Criss Cross

Don’t panic, I tell myself. Don’t panic.

Push. Up over the crest of this hill. We’re talking two hills, really. Push, baby girl. Pick up your feet.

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These shoes are tired — there too many miles on them — but this morning’s rhythmic slap is no less satisfying. Sneaker meet pavement; pavement meet sneaker.

Don’t cry. Breathe. In and out, there you go. 

I hate running; I don’t run easily. But I welcome the resistance today, even as I wish it away. It feels good to fight, in this brief way. There’s something about buckling down before easing up.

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I slow to a walk where the shade turns to sun. The tears I’d been keeping at bay burn predictably hot before making tracks down both of my cheeks. I wipe them away with the heel of one palm, pro at this.

You are so loved, I tell myself. You are so loved; you are so brave. You can do this. You ARE doing this.

I wish I could crank the volume on those thoughts, shut others down entirely.

I miss him. I miss him so much I’m afraid to open my mouth. Those would not be coherent sounds.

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I walk by a baseball field and spend a minute just standing at the fence, watching strangers play. Six and seven year olds, I’d guess. I end up watching the families more than I watch the game. Leave feeling both better and so much worse.

I miss my family. What the hell happened to my family.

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I am crying in earnest now, heading for home. It doesn’t feel like home — not this city, not this street, not this apartment. I take the fire escape up four flights and pause on the last landing to look at the blocks below. I just want to go home. The words are whispered, cause my heart to twist.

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If I could go home — if there were still such a place — I would go. I would get on a plane and I would go running right into my mother’s arms. [Rein it in a bit for my dad.] I’d let my brothers squeeze me tight, spin me around and around. There would be too many cars to count, enough laundry to sink a ship, running shoes in every room. Wallets, keys, chapsticks and chargers, too. There would be mail in messy piles and lists on every spare scrap of paper. Watercolors all over the living room walls and flowers cut for the kitchen table. Maple walnut cake, sitting tall on a stand and meant for the masses.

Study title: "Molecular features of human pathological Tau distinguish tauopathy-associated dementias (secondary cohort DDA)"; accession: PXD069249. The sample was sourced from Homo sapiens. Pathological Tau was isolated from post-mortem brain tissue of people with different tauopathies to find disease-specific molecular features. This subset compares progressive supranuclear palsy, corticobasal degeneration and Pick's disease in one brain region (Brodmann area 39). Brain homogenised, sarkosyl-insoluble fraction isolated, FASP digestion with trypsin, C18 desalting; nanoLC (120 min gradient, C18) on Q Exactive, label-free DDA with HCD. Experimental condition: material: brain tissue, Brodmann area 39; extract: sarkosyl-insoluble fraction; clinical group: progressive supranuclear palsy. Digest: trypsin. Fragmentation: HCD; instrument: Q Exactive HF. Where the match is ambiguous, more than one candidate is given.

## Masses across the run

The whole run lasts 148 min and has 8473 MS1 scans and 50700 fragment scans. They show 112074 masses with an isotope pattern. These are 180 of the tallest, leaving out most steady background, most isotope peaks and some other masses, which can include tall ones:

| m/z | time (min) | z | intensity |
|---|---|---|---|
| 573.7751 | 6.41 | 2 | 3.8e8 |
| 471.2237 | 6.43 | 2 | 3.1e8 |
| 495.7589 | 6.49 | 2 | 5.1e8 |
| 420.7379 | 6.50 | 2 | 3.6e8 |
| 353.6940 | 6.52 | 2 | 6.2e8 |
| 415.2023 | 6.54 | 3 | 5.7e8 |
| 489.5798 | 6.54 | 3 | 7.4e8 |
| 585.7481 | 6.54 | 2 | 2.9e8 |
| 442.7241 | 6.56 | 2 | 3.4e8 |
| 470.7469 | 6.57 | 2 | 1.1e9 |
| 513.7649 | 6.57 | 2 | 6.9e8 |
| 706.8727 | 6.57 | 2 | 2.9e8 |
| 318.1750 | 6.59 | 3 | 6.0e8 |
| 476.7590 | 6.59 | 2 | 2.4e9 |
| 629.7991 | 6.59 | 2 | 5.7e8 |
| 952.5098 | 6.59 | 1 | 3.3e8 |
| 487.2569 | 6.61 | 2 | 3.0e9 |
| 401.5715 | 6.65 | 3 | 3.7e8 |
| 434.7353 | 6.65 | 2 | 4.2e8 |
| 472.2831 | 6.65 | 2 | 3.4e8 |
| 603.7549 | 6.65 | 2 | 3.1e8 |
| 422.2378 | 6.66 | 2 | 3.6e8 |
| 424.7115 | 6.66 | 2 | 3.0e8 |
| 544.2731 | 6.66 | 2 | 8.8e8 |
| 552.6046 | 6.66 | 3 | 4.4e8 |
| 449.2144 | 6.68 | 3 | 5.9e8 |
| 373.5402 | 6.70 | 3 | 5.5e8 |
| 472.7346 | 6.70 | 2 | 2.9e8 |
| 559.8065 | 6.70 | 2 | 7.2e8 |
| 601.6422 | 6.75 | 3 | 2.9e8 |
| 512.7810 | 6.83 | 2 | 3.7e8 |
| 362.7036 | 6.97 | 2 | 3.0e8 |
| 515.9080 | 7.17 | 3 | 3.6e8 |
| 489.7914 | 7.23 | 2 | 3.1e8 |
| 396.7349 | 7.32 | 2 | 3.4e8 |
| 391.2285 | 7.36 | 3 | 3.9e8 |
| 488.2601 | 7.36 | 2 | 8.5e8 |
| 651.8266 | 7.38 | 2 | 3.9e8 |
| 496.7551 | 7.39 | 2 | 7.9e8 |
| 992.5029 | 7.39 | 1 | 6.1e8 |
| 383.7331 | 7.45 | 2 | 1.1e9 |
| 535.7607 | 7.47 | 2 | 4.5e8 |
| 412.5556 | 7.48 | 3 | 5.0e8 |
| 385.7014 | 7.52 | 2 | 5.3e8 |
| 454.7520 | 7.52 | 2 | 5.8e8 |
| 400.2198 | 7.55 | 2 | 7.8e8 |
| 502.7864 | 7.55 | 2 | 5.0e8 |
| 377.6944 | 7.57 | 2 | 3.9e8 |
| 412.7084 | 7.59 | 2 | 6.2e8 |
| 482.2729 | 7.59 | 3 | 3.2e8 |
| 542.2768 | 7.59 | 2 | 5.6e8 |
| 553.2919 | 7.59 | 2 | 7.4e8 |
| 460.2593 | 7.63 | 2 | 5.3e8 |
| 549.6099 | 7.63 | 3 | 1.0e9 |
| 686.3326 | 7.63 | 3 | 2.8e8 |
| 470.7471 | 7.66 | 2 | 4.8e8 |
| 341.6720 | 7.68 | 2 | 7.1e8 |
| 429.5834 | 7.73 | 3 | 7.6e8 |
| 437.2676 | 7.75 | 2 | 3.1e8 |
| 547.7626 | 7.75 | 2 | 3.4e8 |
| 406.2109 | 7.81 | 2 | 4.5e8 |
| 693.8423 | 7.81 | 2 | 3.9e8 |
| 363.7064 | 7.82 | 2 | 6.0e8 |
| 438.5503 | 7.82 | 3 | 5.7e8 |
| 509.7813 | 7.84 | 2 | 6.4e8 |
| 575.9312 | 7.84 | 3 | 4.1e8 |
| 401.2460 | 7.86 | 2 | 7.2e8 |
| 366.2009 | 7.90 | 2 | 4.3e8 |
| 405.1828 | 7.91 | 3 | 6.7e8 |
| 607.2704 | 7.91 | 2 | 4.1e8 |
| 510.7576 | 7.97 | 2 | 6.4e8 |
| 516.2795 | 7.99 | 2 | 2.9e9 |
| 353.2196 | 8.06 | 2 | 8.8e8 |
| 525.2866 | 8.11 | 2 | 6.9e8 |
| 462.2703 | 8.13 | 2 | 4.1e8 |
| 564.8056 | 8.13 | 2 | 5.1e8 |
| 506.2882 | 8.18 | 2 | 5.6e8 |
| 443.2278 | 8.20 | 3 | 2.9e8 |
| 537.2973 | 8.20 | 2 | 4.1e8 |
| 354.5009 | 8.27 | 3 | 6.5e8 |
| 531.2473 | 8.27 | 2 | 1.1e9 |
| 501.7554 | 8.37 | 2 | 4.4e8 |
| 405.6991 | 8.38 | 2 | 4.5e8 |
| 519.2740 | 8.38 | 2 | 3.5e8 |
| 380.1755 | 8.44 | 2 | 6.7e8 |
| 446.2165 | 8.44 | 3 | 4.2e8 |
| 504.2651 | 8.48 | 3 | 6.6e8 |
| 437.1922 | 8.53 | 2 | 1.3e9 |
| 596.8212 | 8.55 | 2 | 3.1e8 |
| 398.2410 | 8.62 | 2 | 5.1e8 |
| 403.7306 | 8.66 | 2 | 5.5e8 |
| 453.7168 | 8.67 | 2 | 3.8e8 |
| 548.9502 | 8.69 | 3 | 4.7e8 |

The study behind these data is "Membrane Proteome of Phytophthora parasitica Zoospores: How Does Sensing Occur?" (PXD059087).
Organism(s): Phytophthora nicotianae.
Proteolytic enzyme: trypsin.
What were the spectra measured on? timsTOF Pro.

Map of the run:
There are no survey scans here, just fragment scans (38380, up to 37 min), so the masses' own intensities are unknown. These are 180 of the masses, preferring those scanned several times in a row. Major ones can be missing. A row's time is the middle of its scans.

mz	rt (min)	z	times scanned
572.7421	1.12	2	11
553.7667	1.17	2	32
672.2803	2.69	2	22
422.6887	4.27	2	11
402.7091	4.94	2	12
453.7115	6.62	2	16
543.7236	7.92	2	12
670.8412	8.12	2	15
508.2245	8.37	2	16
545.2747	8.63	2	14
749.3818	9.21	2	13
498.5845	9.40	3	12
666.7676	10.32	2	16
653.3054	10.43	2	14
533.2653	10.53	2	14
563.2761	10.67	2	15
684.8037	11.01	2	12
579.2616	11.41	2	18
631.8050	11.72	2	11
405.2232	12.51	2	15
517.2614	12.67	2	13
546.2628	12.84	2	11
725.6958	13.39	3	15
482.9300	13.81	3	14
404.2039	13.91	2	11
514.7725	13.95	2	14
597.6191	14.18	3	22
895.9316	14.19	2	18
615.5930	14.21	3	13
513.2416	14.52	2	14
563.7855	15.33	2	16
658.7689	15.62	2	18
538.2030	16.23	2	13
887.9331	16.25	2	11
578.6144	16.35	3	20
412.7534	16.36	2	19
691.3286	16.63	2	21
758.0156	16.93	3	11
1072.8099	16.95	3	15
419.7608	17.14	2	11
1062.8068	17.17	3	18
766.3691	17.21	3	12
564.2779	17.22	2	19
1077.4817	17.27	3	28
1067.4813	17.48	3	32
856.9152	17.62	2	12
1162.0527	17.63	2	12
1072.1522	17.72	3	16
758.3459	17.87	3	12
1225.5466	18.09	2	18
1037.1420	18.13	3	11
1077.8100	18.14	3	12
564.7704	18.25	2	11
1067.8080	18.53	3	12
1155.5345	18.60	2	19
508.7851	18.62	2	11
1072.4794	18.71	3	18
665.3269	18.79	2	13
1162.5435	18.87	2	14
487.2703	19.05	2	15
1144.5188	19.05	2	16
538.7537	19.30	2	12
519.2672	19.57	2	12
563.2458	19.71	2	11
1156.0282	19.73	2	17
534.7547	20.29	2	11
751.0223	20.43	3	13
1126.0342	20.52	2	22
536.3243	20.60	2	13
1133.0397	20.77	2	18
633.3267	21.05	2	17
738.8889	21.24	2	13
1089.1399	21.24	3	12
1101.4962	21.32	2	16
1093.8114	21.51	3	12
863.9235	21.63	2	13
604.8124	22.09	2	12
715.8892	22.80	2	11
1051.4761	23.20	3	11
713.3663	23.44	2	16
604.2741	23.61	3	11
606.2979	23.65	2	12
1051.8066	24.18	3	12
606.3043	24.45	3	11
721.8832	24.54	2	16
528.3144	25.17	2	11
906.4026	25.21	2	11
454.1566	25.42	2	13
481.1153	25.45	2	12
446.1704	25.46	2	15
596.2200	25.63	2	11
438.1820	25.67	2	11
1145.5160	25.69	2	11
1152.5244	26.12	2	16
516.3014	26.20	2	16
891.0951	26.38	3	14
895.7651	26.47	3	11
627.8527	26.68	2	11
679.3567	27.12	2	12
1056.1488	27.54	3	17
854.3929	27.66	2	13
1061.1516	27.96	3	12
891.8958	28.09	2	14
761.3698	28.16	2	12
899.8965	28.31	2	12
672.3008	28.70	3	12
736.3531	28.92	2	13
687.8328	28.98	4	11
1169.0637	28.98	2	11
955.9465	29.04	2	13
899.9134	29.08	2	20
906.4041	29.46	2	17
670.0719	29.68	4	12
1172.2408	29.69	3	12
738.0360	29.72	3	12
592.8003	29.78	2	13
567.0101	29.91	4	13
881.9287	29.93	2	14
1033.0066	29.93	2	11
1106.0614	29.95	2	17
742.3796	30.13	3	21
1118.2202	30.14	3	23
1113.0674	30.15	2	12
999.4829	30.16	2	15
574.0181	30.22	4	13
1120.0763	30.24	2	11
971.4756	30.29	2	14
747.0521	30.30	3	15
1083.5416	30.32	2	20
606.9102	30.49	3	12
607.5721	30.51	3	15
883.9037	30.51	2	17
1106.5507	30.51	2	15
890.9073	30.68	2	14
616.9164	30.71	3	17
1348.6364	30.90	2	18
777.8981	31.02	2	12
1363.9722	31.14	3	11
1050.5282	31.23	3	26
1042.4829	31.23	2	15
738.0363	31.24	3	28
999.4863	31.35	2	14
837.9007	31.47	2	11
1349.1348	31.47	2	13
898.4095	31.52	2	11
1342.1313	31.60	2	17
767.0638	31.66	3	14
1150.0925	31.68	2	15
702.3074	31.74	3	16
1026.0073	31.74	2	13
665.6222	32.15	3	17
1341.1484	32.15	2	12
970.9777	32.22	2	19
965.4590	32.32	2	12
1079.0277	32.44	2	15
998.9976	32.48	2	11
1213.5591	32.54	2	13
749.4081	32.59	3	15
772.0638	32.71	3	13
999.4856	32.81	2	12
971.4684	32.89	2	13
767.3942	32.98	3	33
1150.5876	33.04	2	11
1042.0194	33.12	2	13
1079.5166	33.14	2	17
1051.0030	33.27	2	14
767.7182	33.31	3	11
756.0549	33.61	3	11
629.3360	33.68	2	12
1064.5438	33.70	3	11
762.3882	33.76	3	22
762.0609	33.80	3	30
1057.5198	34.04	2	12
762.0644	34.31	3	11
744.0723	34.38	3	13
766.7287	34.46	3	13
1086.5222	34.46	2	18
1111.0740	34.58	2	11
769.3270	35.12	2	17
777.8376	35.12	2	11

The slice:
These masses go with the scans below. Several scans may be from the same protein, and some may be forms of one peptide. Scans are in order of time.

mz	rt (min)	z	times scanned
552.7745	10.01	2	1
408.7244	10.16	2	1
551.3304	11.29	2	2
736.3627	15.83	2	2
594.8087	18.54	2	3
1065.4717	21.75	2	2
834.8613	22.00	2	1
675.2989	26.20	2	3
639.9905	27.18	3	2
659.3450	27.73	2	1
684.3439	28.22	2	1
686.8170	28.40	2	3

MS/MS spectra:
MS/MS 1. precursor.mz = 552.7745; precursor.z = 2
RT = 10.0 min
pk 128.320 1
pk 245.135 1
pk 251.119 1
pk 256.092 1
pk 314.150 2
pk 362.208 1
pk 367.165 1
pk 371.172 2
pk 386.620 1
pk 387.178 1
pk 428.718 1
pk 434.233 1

If I could go where my friends were — if even two of them were in the same place — I would go. I would go back to Boston, back to Maine, back to Manhattan, back to wherever I had a cluster of people I felt I could call my own. Those little clusters of people – they are so important.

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In their absence, I generally wish for someone — singular — to fill the void. I’m not quite sure why that is. I am sure that looking at Facebook for the first time in nearly a year didn’t help. It’s just like I remembered. Everyone is head over heels, getting engaged, having babies. Everyone’s lives are wonderful, so blessed, couldn’t be happier. No one is going through a box of tissues in their studio apartment on a Sunday afternoon. No one is freezing four-fifths of a recipe meant for five. No one is googling “how to make friends in Portland, OR.”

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There must be a way to live like I’m not waiting for anyone. I do feel that way — as terrible as it sounds. I feel like I’m waiting for someone to whisk me away from here, off to some suburb where it would be nice and safe and familiar. At the very least, I feel like I’m waiting for someone to say: oh hey, I like to lift & hike & cook & eat & read & drink coffee TOO.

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Honestly — I wish for help holding the other end of the comforter, while I wrestle the duvet cover back into place. I wish for help getting the tippy top of my zipper, when I pop a dress over my head and shimmy it down my hips. [Go to work with the top two inches gaping open, cover it up with a cardigan.] Mostly I wish for someone who would press a gentle palm against the place where my belly begins to curve and think: still pretty. Still pretty, just like this.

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{PNW roads via @intothinair & @bdorts, Sparks Lake sunset via @skylerhughes_photo, that PNW house via @alexbaileypdx & @andrewtkearns, Please Be Happy via @girlfort, foggy PDX via @bdorts — on all Instagram.}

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6 thoughts on “Criss Cross

  1. Lots of love and so many hugs. Keep this part on repeat: “You are so loved; you are so brave. You can do this. You ARE doing this.”

  2. I’ve been checking in on the blog every now again for year(s?). I haven’t subscribed, but every now and again it’ll cross my mind and I just felt compelled to let you know that (in my modest opinion) you’ve come such a long way with it. I admire your honesty and at times have really related to your struggle.

    You’ve really got something here, and I think you’re going places with it. Persevere :).

    • Awww thanks Ali, what a nice message to come home to. It makes my heart hurt to hear you can relate to any/all of the more difficult parts — I hope you’re doing well at the moment!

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